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Your car’s driver aids work poorly in the rain

Much like how our eyesight is compromised in bad weather

You should not completely rely on your car's high-tech driver aids in rainy weather. PHOTO FROM PIXABAY

We’ve driven several cars equipped with a variety of electronic driver aids. Currently limited to some high-end models, we’ve pretty much proven that they work under ideal conditions—clear road markings and vehicles following their lane. But apparently, it turns out that the operation of these devices may be hampered by the type of weather.

A recent study by the American Automobile Association (AAA) shows that rainy weather negatively impacts the performance of certain driver-assistance systems. During simulated rainstorms, a demo vehicle equipped with automatic emergency braking collided with the car in front for 17% of test runs at 40km/h. That number increased to 33% at speeds of 56km/h. Lane-keep assist performed poorly as well. The car veered out of its lane 69% of the time in test conditions.

Because such systems are normally tested in fair weather, the AAA believes that trials must be done in real-world conditions as well. It also says that manufacturers should manage the expectations of buyers when it comes to these devices working in practice. Just like our eyesight, cameras and sensors are affected by poor visibility.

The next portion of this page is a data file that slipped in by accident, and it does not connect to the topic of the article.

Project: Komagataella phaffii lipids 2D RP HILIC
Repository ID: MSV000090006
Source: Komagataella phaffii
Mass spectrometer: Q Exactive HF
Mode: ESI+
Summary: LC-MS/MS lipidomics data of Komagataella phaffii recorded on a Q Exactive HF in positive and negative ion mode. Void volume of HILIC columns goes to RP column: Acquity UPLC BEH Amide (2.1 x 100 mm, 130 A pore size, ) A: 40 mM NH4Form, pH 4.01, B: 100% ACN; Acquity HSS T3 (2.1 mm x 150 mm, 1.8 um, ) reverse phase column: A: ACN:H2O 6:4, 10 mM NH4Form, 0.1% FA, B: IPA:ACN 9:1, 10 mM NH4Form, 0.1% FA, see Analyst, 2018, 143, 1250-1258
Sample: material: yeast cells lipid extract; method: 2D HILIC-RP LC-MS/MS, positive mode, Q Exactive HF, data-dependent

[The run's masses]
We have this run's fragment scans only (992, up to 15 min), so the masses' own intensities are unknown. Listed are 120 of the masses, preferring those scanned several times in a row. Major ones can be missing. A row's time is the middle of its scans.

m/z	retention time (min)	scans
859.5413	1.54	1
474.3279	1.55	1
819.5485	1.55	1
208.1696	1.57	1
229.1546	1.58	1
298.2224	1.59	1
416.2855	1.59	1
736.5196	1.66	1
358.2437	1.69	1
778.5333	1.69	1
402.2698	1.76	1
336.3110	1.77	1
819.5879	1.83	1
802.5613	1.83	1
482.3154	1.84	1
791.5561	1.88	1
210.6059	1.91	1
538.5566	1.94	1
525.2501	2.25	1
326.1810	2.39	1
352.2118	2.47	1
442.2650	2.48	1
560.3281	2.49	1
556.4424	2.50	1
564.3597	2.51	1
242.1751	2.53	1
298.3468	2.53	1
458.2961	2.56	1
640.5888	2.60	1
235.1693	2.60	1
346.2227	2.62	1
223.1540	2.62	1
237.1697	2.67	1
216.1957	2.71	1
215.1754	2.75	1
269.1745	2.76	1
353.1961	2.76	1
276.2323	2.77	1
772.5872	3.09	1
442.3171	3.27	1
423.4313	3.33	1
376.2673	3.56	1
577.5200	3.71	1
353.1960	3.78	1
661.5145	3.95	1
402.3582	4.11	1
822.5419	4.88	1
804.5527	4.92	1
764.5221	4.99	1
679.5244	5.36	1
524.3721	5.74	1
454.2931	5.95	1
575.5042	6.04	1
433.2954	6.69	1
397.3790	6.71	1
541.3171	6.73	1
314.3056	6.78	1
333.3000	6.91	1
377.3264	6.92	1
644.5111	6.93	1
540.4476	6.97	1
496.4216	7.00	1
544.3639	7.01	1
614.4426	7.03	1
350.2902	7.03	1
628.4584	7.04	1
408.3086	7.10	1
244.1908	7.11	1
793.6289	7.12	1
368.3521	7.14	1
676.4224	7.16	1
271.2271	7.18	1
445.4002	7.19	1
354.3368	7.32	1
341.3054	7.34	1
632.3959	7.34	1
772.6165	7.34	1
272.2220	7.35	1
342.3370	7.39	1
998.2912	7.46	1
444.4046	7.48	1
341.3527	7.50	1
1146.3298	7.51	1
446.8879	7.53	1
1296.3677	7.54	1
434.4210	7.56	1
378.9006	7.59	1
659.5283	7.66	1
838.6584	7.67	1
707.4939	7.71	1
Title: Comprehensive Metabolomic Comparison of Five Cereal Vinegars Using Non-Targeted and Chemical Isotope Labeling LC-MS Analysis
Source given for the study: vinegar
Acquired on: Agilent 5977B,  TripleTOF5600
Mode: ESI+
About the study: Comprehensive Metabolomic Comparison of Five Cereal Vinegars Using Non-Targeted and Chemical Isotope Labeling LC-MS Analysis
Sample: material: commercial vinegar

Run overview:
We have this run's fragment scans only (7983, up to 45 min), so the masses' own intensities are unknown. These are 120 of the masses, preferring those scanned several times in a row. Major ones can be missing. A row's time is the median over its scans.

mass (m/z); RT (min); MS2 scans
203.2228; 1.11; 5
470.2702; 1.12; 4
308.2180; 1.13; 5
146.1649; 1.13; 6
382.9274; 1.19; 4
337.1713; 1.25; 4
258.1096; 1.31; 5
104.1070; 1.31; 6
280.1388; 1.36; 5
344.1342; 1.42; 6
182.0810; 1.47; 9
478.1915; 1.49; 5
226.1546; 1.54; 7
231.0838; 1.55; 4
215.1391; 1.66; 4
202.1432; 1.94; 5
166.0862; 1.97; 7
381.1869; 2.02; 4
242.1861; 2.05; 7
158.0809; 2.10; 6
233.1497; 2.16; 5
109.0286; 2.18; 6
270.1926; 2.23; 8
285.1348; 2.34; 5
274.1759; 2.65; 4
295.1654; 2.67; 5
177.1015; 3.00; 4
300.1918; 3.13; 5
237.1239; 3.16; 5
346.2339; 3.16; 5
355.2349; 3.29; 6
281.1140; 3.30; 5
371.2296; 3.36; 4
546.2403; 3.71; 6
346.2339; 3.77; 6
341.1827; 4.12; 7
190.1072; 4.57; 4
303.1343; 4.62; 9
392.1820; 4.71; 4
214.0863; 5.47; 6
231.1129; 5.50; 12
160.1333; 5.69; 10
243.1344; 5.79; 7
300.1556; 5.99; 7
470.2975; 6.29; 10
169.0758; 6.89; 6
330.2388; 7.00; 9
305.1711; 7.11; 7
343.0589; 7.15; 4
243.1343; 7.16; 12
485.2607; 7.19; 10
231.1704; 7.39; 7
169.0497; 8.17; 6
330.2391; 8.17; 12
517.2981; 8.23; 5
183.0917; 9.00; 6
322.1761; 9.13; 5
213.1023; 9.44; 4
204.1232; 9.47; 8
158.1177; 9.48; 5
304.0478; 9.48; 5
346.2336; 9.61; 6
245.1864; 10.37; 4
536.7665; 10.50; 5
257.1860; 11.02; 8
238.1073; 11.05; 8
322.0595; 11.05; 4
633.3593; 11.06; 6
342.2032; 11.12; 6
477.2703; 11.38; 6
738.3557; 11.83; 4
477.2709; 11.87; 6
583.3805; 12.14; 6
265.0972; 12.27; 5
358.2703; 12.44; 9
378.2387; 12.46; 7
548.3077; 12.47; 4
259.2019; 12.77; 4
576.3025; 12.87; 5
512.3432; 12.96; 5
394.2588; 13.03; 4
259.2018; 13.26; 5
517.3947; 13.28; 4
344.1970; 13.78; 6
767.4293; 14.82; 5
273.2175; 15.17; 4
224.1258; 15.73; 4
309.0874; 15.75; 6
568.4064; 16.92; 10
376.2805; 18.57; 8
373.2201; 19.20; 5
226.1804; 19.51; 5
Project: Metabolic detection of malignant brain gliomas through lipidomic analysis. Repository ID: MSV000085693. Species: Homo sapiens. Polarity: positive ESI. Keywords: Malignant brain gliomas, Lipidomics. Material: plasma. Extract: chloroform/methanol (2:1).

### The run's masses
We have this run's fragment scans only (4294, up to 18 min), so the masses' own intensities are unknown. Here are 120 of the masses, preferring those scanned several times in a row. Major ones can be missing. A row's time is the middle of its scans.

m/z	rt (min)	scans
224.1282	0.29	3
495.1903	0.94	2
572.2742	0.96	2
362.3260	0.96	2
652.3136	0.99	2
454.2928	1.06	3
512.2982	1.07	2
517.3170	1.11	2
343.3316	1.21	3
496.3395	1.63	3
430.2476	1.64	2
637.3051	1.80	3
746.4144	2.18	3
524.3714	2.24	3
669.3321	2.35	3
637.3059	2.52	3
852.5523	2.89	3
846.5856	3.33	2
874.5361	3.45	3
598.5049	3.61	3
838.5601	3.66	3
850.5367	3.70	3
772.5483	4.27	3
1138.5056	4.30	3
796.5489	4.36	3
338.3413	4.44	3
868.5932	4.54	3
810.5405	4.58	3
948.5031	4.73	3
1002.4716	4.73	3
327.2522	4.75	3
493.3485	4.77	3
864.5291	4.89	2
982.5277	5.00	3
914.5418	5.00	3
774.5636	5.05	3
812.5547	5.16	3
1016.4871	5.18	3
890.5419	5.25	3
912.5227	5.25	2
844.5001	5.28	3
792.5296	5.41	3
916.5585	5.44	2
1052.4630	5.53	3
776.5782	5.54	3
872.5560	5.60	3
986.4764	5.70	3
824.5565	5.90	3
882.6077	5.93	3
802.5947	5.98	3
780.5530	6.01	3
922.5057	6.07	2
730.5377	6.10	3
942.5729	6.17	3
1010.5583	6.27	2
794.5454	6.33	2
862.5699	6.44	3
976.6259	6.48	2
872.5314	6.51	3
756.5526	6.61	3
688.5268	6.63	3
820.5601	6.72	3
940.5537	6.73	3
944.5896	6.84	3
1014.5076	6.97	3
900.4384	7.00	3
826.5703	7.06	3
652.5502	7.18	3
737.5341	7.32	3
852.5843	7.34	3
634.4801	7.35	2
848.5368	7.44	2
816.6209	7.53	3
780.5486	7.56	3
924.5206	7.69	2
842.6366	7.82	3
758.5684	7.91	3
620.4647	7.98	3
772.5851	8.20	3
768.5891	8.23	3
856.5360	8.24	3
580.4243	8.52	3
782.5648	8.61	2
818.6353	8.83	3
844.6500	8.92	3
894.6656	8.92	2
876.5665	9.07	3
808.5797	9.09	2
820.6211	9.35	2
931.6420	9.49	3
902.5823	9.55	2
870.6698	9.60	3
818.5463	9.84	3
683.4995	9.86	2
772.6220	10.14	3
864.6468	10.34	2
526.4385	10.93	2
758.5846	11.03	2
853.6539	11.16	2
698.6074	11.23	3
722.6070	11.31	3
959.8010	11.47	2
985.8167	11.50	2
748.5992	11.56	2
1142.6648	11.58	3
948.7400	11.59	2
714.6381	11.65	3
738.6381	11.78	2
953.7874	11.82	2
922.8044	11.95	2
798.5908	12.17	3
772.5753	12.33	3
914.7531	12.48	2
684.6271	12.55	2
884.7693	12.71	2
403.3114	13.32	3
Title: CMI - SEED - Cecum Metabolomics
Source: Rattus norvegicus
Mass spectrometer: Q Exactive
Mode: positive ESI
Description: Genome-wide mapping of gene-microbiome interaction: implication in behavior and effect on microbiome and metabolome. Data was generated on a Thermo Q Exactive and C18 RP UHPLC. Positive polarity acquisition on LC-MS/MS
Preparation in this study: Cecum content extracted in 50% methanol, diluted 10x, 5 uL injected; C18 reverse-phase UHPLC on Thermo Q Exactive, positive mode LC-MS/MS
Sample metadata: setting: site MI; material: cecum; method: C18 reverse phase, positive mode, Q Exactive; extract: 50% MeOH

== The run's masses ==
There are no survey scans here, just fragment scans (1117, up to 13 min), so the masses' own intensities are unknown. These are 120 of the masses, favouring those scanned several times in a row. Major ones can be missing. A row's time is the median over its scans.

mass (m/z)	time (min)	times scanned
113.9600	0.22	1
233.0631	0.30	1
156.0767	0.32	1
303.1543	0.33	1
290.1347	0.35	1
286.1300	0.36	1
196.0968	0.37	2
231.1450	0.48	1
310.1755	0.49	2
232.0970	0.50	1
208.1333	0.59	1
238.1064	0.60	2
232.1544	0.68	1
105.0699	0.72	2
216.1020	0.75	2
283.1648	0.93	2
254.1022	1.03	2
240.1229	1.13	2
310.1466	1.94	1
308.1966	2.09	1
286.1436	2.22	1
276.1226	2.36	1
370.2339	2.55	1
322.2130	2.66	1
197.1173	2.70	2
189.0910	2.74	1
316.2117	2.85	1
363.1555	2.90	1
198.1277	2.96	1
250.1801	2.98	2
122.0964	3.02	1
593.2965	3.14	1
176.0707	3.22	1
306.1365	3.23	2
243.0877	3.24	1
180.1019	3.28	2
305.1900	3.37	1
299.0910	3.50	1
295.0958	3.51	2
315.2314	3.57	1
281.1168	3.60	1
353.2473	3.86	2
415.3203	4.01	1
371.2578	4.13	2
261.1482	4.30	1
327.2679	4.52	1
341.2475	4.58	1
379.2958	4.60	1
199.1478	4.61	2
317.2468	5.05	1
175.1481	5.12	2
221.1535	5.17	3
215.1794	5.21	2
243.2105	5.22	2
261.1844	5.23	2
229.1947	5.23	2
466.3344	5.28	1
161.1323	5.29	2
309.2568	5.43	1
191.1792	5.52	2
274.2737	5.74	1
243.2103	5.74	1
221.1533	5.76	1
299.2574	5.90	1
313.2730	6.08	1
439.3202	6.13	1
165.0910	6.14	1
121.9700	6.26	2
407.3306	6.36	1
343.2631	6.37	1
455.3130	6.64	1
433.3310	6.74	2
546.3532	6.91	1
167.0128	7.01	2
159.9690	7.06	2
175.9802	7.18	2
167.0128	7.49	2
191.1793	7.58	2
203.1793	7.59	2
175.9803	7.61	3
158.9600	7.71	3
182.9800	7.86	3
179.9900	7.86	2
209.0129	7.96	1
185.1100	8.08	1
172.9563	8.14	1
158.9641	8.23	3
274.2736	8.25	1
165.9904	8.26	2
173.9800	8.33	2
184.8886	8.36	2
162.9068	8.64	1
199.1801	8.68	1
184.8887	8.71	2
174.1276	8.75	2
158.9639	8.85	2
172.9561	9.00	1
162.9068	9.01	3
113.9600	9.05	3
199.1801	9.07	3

Should your car be equipped with electronic driver aids, the AAA recommends doing the following when driving in slippery conditions:

  • Keep your windshield clean.
  • Ensure your wipers do not streak the glass.
  • Increase your following distance to 5-6 seconds.
  • Avoid using cruise control.
  • Ease off the accelerator when your vehicle begins to aquaplane. Never slam on the brakes.


Miggi Solidum

Miggi is the managing editor of VISOR. Professionally speaking, he is a software engineering dude who happens to like cars a lot. And as an automotive enthusiast, he wants a platform from which he can share his motoring thoughts with fellow petrolheads.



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